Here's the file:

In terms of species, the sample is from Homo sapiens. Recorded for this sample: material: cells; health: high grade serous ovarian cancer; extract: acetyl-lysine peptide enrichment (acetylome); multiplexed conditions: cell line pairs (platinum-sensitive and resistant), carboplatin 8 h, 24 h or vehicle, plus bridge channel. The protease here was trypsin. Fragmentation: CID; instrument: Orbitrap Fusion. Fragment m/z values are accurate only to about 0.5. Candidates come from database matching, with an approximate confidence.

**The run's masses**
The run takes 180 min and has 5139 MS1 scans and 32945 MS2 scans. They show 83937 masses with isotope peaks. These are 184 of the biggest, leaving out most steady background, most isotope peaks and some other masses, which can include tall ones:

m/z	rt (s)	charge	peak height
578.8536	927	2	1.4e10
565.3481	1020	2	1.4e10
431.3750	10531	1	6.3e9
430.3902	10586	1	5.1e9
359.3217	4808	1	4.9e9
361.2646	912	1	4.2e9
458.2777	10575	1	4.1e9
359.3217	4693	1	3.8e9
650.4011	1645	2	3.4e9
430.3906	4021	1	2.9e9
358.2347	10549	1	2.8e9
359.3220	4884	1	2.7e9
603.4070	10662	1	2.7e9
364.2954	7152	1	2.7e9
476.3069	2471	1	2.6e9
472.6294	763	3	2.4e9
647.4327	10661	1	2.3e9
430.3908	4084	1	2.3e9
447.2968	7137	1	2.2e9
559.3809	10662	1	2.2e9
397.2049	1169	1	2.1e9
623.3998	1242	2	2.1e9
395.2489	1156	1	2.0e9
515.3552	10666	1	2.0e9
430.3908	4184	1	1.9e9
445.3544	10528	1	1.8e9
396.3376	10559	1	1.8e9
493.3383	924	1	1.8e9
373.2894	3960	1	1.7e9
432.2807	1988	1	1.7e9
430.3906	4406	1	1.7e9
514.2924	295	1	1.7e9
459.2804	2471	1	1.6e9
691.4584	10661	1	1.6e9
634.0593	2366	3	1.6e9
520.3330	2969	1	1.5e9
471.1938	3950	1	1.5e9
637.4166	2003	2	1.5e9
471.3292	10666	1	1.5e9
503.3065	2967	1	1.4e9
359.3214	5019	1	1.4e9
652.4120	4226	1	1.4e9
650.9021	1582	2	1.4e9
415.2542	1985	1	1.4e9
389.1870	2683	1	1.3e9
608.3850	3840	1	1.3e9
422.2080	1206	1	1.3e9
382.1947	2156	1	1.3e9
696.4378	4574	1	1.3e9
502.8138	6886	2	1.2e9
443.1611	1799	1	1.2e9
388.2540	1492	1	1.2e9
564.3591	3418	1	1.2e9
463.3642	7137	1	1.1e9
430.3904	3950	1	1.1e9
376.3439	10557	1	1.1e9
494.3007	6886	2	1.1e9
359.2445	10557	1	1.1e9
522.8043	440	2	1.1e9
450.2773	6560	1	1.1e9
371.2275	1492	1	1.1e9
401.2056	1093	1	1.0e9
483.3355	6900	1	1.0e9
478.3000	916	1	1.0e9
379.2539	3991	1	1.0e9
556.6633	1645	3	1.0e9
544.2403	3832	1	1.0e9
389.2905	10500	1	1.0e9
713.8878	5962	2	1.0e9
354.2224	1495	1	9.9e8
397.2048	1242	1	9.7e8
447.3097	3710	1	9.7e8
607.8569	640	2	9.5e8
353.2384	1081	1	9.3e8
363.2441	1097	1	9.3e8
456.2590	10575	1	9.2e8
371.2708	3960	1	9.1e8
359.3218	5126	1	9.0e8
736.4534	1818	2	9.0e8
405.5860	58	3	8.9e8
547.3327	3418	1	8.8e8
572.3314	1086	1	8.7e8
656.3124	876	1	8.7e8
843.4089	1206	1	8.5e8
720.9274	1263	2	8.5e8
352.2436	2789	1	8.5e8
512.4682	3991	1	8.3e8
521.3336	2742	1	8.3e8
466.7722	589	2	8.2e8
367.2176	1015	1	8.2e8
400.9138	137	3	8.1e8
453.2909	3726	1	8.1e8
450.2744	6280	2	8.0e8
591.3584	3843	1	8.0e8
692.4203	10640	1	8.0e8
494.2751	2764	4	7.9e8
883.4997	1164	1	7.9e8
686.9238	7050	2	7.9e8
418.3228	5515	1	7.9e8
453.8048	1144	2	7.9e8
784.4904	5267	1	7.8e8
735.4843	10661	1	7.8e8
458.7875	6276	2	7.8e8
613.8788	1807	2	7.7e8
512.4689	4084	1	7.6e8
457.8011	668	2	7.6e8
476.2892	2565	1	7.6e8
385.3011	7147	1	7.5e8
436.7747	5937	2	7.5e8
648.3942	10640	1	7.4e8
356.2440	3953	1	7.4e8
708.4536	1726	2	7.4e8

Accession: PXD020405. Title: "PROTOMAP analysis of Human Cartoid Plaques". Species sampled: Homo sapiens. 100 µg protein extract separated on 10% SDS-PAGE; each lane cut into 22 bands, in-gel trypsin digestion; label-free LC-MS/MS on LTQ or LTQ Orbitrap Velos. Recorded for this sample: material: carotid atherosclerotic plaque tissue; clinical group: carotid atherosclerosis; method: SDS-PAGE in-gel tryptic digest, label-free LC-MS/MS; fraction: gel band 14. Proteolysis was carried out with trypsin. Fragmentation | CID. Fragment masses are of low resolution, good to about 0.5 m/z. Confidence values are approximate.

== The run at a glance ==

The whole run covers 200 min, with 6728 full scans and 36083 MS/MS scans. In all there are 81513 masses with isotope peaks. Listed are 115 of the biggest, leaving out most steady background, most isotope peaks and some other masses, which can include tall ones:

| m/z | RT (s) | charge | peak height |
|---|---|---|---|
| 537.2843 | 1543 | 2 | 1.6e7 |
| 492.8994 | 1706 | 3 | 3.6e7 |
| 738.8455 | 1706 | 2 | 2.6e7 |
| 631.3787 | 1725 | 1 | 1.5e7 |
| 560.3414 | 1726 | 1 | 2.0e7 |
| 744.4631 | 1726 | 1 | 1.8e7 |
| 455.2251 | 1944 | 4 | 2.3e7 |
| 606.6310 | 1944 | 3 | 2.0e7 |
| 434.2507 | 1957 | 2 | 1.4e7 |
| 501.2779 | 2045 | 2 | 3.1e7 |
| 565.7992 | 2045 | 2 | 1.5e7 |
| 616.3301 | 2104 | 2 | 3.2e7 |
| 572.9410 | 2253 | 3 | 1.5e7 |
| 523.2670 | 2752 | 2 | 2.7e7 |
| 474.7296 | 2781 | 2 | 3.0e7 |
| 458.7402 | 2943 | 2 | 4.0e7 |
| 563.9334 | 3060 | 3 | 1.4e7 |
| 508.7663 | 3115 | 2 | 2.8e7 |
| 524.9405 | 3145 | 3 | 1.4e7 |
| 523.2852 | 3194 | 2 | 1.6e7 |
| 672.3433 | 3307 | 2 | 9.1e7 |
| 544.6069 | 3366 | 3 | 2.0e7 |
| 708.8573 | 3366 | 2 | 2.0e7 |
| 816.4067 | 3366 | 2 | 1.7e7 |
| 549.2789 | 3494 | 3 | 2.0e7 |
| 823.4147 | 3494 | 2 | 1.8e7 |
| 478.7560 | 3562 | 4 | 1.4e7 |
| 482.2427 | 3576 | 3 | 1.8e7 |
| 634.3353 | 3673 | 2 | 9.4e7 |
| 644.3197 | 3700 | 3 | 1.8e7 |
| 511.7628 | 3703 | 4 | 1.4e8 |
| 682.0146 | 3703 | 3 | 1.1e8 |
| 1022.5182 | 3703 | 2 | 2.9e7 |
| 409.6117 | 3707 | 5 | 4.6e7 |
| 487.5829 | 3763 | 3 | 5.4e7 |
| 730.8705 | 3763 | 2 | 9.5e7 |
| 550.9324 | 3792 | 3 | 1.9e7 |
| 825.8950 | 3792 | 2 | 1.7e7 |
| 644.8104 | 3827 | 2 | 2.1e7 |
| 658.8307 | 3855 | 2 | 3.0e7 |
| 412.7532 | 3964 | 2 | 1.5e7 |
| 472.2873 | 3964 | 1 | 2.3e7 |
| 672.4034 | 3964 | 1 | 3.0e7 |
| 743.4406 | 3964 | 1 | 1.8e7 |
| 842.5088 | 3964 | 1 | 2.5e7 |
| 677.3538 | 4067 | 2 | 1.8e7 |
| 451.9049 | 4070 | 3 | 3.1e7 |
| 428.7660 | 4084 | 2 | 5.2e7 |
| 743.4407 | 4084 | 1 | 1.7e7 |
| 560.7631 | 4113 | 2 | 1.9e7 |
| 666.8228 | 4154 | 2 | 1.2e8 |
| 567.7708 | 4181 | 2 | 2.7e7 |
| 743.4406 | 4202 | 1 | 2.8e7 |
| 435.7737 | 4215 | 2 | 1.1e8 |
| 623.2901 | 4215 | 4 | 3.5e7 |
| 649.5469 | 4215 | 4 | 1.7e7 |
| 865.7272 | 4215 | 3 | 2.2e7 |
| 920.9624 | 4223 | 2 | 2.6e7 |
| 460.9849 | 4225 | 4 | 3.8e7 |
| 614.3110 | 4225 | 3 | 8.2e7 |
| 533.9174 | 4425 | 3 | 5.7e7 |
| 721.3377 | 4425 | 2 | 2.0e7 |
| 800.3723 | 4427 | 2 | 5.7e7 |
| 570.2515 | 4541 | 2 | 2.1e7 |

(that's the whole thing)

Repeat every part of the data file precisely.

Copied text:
In terms of species, the sample is from Homo sapiens. Recorded for this sample: material: cells; health: high grade serous ovarian cancer; extract: acetyl-lysine peptide enrichment (acetylome); multiplexed conditions: cell line pairs (platinum-sensitive and resistant), carboplatin 8 h, 24 h or vehicle, plus bridge channel. The protease here was trypsin. Fragmentation: CID; instrument: Orbitrap Fusion. Fragment m/z values are accurate only to about 0.5. Candidates come from database matching, with an approximate confidence.

**The run's masses**
The run takes 180 min and has 5139 MS1 scans and 32945 MS2 scans. They show 83937 masses with isotope peaks. These are 184 of the biggest, leaving out most steady background, most isotope peaks and some other masses, which can include tall ones:

m/z	rt (s)	charge	peak height
578.8536	927	2	1.4e10
565.3481	1020	2	1.4e10
431.3750	10531	1	6.3e9
430.3902	10586	1	5.1e9
359.3217	4808	1	4.9e9
361.2646	912	1	4.2e9
458.2777	10575	1	4.1e9
359.3217	4693	1	3.8e9
650.4011	1645	2	3.4e9
430.3906	4021	1	2.9e9
358.2347	10549	1	2.8e9
359.3220	4884	1	2.7e9
603.4070	10662	1	2.7e9
364.2954	7152	1	2.7e9
476.3069	2471	1	2.6e9
472.6294	763	3	2.4e9
647.4327	10661	1	2.3e9
430.3908	4084	1	2.3e9
447.2968	7137	1	2.2e9
559.3809	10662	1	2.2e9
397.2049	1169	1	2.1e9
623.3998	1242	2	2.1e9
395.2489	1156	1	2.0e9
515.3552	10666	1	2.0e9
430.3908	4184	1	1.9e9
445.3544	10528	1	1.8e9
396.3376	10559	1	1.8e9
493.3383	924	1	1.8e9
373.2894	3960	1	1.7e9
432.2807	1988	1	1.7e9
430.3906	4406	1	1.7e9
514.2924	295	1	1.7e9
459.2804	2471	1	1.6e9
691.4584	10661	1	1.6e9
634.0593	2366	3	1.6e9
520.3330	2969	1	1.5e9
471.1938	3950	1	1.5e9
637.4166	2003	2	1.5e9
471.3292	10666	1	1.5e9
503.3065	2967	1	1.4e9
359.3214	5019	1	1.4e9
652.4120	4226	1	1.4e9
650.9021	1582	2	1.4e9
415.2542	1985	1	1.4e9
389.1870	2683	1	1.3e9
608.3850	3840	1	1.3e9
422.2080	1206	1	1.3e9
382.1947	2156	1	1.3e9
696.4378	4574	1	1.3e9
502.8138	6886	2	1.2e9
443.1611	1799	1	1.2e9
388.2540	1492	1	1.2e9
564.3591	3418	1	1.2e9
463.3642	7137	1	1.1e9
430.3904	3950	1	1.1e9
376.3439	10557	1	1.1e9
494.3007	6886	2	1.1e9
359.2445	10557	1	1.1e9
522.8043	440	2	1.1e9
450.2773	6560	1	1.1e9
371.2275	1492	1	1.1e9
401.2056	1093	1	1.0e9
483.3355	6900	1	1.0e9
478.3000	916	1	1.0e9
379.2539	3991	1	1.0e9
556.6633	1645	3	1.0e9
544.2403	3832	1	1.0e9
389.2905	10500	1	1.0e9
713.8878	5962	2	1.0e9
354.2224	1495	1	9.9e8
397.2048	1242	1	9.7e8
447.3097	3710	1	9.7e8
607.8569	640	2	9.5e8
353.2384	1081	1	9.3e8
363.2441	1097	1	9.3e8
456.2590	10575	1	9.2e8
371.2708	3960	1	9.1e8
359.3218	5126	1	9.0e8
736.4534	1818	2	9.0e8
405.5860	58	3	8.9e8
547.3327	3418	1	8.8e8
572.3314	1086	1	8.7e8
656.3124	876	1	8.7e8
843.4089	1206	1	8.5e8
720.9274	1263	2	8.5e8
352.2436	2789	1	8.5e8
512.4682	3991	1	8.3e8
521.3336	2742	1	8.3e8
466.7722	589	2	8.2e8
367.2176	1015	1	8.2e8
400.9138	137	3	8.1e8
453.2909	3726	1	8.1e8
450.2744	6280	2	8.0e8
591.3584	3843	1	8.0e8
692.4203	10640	1	8.0e8
494.2751	2764	4	7.9e8
883.4997	1164	1	7.9e8
686.9238	7050	2	7.9e8
418.3228	5515	1	7.9e8
453.8048	1144	2	7.9e8
784.4904	5267	1	7.8e8
735.4843	10661	1	7.8e8
458.7875	6276	2	7.8e8
613.8788	1807	2	7.7e8
512.4689	4084	1	7.6e8
457.8011	668	2	7.6e8
476.2892	2565	1	7.6e8
385.3011	7147	1	7.5e8
436.7747	5937	2	7.5e8
648.3942	10640	1	7.4e8
356.2440	3953	1	7.4e8
708.4536	1726	2	7.4e8

Accession: PXD020405. Title: "PROTOMAP analysis of Human Cartoid Plaques". Species sampled: Homo sapiens. 100 µg protein extract separated on 10% SDS-PAGE; each lane cut into 22 bands, in-gel trypsin digestion; label-free LC-MS/MS on LTQ or LTQ Orbitrap Velos. Recorded for this sample: material: carotid atherosclerotic plaque tissue; clinical group: carotid atherosclerosis; method: SDS-PAGE in-gel tryptic digest, label-free LC-MS/MS; fraction: gel band 14. Proteolysis was carried out with trypsin. Fragmentation | CID. Fragment masses are of low resolution, good to about 0.5 m/z. Confidence values are approximate.

== The run at a glance ==

The whole run covers 200 min, with 6728 full scans and 36083 MS/MS scans. In all there are 81513 masses with isotope peaks. Listed are 115 of the biggest, leaving out most steady background, most isotope peaks and some other masses, which can include tall ones:

| m/z | RT (s) | charge | peak height |
|---|---|---|---|
| 537.2843 | 1543 | 2 | 1.6e7 |
| 492.8994 | 1706 | 3 | 3.6e7 |
| 738.8455 | 1706 | 2 | 2.6e7 |
| 631.3787 | 1725 | 1 | 1.5e7 |
| 560.3414 | 1726 | 1 | 2.0e7 |
| 744.4631 | 1726 | 1 | 1.8e7 |
| 455.2251 | 1944 | 4 | 2.3e7 |
| 606.6310 | 1944 | 3 | 2.0e7 |
| 434.2507 | 1957 | 2 | 1.4e7 |
| 501.2779 | 2045 | 2 | 3.1e7 |
| 565.7992 | 2045 | 2 | 1.5e7 |
| 616.3301 | 2104 | 2 | 3.2e7 |
| 572.9410 | 2253 | 3 | 1.5e7 |
| 523.2670 | 2752 | 2 | 2.7e7 |
| 474.7296 | 2781 | 2 | 3.0e7 |
| 458.7402 | 2943 | 2 | 4.0e7 |
| 563.9334 | 3060 | 3 | 1.4e7 |
| 508.7663 | 3115 | 2 | 2.8e7 |
| 524.9405 | 3145 | 3 | 1.4e7 |
| 523.2852 | 3194 | 2 | 1.6e7 |
| 672.3433 | 3307 | 2 | 9.1e7 |
| 544.6069 | 3366 | 3 | 2.0e7 |
| 708.8573 | 3366 | 2 | 2.0e7 |
| 816.4067 | 3366 | 2 | 1.7e7 |
| 549.2789 | 3494 | 3 | 2.0e7 |
| 823.4147 | 3494 | 2 | 1.8e7 |
| 478.7560 | 3562 | 4 | 1.4e7 |
| 482.2427 | 3576 | 3 | 1.8e7 |
| 634.3353 | 3673 | 2 | 9.4e7 |
| 644.3197 | 3700 | 3 | 1.8e7 |
| 511.7628 | 3703 | 4 | 1.4e8 |
| 682.0146 | 3703 | 3 | 1.1e8 |
| 1022.5182 | 3703 | 2 | 2.9e7 |
| 409.6117 | 3707 | 5 | 4.6e7 |
| 487.5829 | 3763 | 3 | 5.4e7 |
| 730.8705 | 3763 | 2 | 9.5e7 |
| 550.9324 | 3792 | 3 | 1.9e7 |
| 825.8950 | 3792 | 2 | 1.7e7 |
| 644.8104 | 3827 | 2 | 2.1e7 |
| 658.8307 | 3855 | 2 | 3.0e7 |
| 412.7532 | 3964 | 2 | 1.5e7 |
| 472.2873 | 3964 | 1 | 2.3e7 |
| 672.4034 | 3964 | 1 | 3.0e7 |
| 743.4406 | 3964 | 1 | 1.8e7 |
| 842.5088 | 3964 | 1 | 2.5e7 |
| 677.3538 | 4067 | 2 | 1.8e7 |
| 451.9049 | 4070 | 3 | 3.1e7 |
| 428.7660 | 4084 | 2 | 5.2e7 |
| 743.4407 | 4084 | 1 | 1.7e7 |
| 560.7631 | 4113 | 2 | 1.9e7 |
| 666.8228 | 4154 | 2 | 1.2e8 |
| 567.7708 | 4181 | 2 | 2.7e7 |
| 743.4406 | 4202 | 1 | 2.8e7 |
| 435.7737 | 4215 | 2 | 1.1e8 |
| 623.2901 | 4215 | 4 | 3.5e7 |
| 649.5469 | 4215 | 4 | 1.7e7 |
| 865.7272 | 4215 | 3 | 2.2e7 |
| 920.9624 | 4223 | 2 | 2.6e7 |
| 460.9849 | 4225 | 4 | 3.8e7 |
| 614.3110 | 4225 | 3 | 8.2e7 |
| 533.9174 | 4425 | 3 | 5.7e7 |
| 721.3377 | 4425 | 2 | 2.0e7 |
| 800.3723 | 4427 | 2 | 5.7e7 |
| 570.2515 | 4541 | 2 | 2.1e7 |